After the record breaking summer we’ve been having in Kelowna, I’ve been thinking a lot about passive cooling. Passive cooling systems use on-site energy, natural resources, and architectural design in order to cool a building through non-mechanical means.
In other words, passive cooling is separate from your regular heating and air conditioning unit. It cools the house without extra electricity use. Some systems, called hybrid cooling systems do use motors, fans and pumps to help the natural cooling along.
One of the reasons I am fascinated with passive cooling from a design aspect is because every house has a different ideal passive cooling program based not only on its location, but also the sun exposure, the wind, even the soil on the lot.
Passive cooling can be divided into two main techniques: preventative and modulation. Preventative, as the name implies, focuses on keeping the house from heating up to begin with, while modulation techniques attempt to dissipate heat that’s already accumulated.
Here in Kelowna, despite the recent heat, keeping warm in the winter is more of a concern than keeping cool in the summer, but that doesn’t mean that passive cooling can’t still be relevant in designing your new home. In fact, some passive cooling techniques, like bulk insulation and high performance windows can do double duty, keeping the house warm in the summer and cool in the winter.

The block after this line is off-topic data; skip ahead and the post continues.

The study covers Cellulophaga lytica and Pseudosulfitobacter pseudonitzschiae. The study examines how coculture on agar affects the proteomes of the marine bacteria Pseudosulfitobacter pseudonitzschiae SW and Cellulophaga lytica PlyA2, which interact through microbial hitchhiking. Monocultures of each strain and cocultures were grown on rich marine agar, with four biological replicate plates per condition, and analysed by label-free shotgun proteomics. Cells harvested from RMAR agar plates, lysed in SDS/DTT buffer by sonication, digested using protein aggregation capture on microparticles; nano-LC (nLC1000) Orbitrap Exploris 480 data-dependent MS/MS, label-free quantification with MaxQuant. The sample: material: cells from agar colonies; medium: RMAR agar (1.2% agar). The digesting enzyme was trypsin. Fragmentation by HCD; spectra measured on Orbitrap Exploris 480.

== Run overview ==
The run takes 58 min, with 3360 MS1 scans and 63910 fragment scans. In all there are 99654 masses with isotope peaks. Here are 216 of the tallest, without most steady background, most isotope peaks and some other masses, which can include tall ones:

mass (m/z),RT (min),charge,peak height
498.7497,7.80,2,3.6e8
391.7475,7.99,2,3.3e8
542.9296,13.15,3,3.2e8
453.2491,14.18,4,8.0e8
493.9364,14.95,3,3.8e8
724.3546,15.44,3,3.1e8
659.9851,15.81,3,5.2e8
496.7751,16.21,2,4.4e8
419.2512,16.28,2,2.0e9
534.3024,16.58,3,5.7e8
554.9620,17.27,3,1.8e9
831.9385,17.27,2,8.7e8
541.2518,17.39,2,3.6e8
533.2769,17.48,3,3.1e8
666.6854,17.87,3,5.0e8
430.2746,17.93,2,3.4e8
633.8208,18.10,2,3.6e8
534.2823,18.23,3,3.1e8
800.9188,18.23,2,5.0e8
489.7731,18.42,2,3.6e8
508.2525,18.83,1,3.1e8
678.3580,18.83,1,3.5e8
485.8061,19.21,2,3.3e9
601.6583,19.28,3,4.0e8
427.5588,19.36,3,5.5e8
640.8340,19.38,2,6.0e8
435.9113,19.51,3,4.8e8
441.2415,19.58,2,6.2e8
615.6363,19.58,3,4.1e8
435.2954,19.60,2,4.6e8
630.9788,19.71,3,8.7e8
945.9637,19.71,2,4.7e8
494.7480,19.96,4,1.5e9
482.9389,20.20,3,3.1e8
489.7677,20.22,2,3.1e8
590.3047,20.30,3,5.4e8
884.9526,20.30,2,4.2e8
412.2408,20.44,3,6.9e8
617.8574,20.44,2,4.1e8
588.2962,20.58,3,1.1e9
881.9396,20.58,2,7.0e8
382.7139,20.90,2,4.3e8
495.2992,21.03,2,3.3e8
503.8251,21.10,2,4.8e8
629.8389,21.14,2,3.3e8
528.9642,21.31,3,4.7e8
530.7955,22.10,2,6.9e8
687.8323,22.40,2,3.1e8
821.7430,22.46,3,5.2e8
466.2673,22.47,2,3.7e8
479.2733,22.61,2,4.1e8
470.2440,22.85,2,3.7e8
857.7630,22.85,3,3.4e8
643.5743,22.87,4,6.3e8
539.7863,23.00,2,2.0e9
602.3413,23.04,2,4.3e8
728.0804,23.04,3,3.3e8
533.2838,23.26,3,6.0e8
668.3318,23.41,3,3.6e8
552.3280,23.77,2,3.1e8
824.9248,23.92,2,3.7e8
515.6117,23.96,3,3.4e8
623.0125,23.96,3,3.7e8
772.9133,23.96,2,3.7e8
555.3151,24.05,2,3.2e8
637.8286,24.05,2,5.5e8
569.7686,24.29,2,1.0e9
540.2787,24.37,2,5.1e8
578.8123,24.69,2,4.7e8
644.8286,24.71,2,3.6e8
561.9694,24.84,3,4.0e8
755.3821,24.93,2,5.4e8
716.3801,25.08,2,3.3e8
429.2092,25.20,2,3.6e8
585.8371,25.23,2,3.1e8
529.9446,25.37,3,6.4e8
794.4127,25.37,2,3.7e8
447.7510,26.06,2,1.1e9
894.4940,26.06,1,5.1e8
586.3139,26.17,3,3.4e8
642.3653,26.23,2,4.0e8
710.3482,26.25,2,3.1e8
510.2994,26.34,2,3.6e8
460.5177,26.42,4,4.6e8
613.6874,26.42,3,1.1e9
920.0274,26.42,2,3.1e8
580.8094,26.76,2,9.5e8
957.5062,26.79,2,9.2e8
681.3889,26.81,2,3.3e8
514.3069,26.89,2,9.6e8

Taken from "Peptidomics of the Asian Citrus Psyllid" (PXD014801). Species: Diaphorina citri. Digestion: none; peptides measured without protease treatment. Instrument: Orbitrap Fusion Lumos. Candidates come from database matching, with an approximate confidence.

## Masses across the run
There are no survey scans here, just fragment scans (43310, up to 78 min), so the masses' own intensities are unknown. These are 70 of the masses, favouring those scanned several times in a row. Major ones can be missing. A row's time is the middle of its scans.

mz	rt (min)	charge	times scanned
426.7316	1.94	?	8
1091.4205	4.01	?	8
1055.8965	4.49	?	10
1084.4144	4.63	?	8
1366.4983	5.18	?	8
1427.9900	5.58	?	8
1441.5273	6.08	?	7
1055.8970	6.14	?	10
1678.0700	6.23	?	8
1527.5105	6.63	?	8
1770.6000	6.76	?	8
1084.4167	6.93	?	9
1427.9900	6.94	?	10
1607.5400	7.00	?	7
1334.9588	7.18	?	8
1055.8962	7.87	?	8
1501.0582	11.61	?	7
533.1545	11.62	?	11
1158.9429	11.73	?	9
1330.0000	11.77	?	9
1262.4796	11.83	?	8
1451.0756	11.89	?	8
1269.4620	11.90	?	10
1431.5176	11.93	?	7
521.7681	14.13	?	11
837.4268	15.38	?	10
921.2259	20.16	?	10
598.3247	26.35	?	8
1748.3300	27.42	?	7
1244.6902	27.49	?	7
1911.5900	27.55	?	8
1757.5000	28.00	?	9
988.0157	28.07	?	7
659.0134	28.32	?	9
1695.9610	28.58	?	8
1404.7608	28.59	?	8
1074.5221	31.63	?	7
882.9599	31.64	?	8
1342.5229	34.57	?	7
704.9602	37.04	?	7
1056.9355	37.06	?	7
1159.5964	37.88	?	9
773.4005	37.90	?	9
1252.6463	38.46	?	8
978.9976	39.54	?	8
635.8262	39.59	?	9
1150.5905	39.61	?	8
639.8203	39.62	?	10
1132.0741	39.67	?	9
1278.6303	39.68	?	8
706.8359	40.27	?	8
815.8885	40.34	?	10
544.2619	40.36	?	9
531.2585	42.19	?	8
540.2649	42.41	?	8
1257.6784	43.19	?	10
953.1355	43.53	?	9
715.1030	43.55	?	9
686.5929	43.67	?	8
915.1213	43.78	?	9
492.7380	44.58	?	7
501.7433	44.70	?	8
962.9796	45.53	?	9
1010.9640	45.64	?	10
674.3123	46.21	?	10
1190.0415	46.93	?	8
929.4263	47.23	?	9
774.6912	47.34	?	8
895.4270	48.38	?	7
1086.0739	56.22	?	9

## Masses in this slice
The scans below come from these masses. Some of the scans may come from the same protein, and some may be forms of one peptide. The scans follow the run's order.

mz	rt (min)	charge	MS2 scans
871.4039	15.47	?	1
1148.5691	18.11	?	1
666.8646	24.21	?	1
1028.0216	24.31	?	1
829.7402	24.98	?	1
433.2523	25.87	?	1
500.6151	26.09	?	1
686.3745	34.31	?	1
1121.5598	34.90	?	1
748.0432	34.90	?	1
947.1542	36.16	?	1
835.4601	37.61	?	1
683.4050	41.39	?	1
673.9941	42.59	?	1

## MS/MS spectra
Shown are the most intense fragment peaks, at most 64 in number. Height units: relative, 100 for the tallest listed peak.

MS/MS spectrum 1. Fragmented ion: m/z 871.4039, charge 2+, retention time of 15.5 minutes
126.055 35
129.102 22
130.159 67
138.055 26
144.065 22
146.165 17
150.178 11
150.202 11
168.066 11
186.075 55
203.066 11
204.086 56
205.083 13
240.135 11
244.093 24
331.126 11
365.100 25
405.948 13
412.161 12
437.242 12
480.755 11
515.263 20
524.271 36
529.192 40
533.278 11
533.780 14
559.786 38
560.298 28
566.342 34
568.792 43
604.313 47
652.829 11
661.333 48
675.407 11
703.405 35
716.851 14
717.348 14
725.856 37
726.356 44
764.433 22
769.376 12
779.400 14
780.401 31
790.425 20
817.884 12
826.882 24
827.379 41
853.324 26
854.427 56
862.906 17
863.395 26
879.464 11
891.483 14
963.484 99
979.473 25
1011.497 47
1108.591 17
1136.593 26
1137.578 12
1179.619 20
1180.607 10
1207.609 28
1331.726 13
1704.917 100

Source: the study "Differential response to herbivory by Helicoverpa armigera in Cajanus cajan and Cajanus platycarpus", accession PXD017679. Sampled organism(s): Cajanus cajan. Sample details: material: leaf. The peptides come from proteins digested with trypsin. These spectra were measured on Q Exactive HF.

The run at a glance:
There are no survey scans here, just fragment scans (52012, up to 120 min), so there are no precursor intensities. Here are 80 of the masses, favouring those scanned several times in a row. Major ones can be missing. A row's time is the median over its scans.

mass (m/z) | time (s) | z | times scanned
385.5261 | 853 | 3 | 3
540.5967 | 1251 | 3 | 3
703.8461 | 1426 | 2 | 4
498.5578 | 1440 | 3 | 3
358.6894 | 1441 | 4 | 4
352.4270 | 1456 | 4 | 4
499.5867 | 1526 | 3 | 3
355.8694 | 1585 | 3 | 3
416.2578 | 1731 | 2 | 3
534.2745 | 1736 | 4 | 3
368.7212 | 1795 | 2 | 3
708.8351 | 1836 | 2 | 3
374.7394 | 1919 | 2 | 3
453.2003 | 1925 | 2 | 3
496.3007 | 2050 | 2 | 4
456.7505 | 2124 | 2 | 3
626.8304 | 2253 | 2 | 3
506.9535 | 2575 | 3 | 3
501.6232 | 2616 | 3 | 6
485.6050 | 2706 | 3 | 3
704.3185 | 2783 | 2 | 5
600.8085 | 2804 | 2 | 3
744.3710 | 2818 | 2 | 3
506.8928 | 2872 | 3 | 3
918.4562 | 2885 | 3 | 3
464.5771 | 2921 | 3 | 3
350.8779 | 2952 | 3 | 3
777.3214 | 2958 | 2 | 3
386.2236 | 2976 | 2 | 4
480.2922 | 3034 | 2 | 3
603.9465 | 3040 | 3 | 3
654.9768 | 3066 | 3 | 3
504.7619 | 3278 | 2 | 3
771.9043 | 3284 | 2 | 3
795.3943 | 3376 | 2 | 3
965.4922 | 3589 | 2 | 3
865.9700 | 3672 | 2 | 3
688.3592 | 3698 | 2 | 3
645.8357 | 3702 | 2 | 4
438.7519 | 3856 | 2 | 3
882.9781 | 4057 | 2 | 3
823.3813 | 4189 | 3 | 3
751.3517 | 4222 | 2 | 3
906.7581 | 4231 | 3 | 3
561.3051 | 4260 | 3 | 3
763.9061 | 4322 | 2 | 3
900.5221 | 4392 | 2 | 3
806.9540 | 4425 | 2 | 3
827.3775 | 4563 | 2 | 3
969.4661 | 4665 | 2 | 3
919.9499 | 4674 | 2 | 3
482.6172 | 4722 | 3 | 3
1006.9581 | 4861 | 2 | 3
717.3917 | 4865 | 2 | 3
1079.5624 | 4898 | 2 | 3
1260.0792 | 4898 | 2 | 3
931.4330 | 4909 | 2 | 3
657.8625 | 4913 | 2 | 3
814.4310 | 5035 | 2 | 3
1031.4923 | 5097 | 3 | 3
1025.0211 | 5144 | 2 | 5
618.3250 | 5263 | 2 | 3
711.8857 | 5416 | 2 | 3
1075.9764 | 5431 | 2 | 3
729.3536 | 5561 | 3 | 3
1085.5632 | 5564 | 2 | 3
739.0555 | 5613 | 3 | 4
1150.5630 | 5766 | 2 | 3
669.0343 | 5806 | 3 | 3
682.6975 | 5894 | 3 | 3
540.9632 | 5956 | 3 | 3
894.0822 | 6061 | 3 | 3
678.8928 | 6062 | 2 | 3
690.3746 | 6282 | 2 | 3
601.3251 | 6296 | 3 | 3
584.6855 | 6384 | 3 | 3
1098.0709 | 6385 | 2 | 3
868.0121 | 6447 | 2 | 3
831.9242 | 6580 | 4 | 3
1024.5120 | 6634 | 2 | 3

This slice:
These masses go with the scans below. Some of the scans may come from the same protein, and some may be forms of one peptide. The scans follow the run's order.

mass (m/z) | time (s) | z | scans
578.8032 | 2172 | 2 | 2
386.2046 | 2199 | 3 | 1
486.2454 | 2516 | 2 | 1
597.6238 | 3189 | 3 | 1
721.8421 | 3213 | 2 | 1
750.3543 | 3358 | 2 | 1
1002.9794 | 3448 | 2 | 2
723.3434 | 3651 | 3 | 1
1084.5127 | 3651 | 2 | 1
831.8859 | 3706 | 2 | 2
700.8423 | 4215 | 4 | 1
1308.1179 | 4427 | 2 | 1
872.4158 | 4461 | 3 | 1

Simple ventilation is the most obvious form of passive cooling. Any home builder can tell you that a well-ventilated house, in winter or summer, is a wonderful thing. Ventilation uses the wind, or the natural buoyancy of hot air to the advantage of the house by moving hot air out and drawing cool air in.
Evaporative cooling, using the process of water evaporation to cool the air in a simple, low power machine that can lower a building’s temperature by nearly 10°C., while radiant cooling uses water or another fluid to absorb heat during the day and dissipate it at night. Radiant cooling systems frequently make use of rooftop ponds the function of which can be reversed in the winter, absorbing heat and drawing it into the building below.
The least practical process, in modern terms, but one of the more interesting in design terms is earth coupling, or using the relative cool of the earth to insulate the building from excess heat or cold. A good example of the simplest earth coupling structures are the dugout shelters that used to cover the Canadian prairies in the 1800s. Being mostly underground, dugout houses were warm in the winter and cool in the summer. Most people wouldn’t want an entirely underground house these days, but there is also indirect earth coupling, which uses underground tunnels to channel air through the earth, where it cools, before being directed back into the house.
These are just some of the ways to build a passively cooled house. Building materials contribute to cooling and heating, as does the basic layout. If you’re interested in passive cooling, give us a call at 250.878.9411 or email me at firstname.lastname@example.org, and we can talk airflow.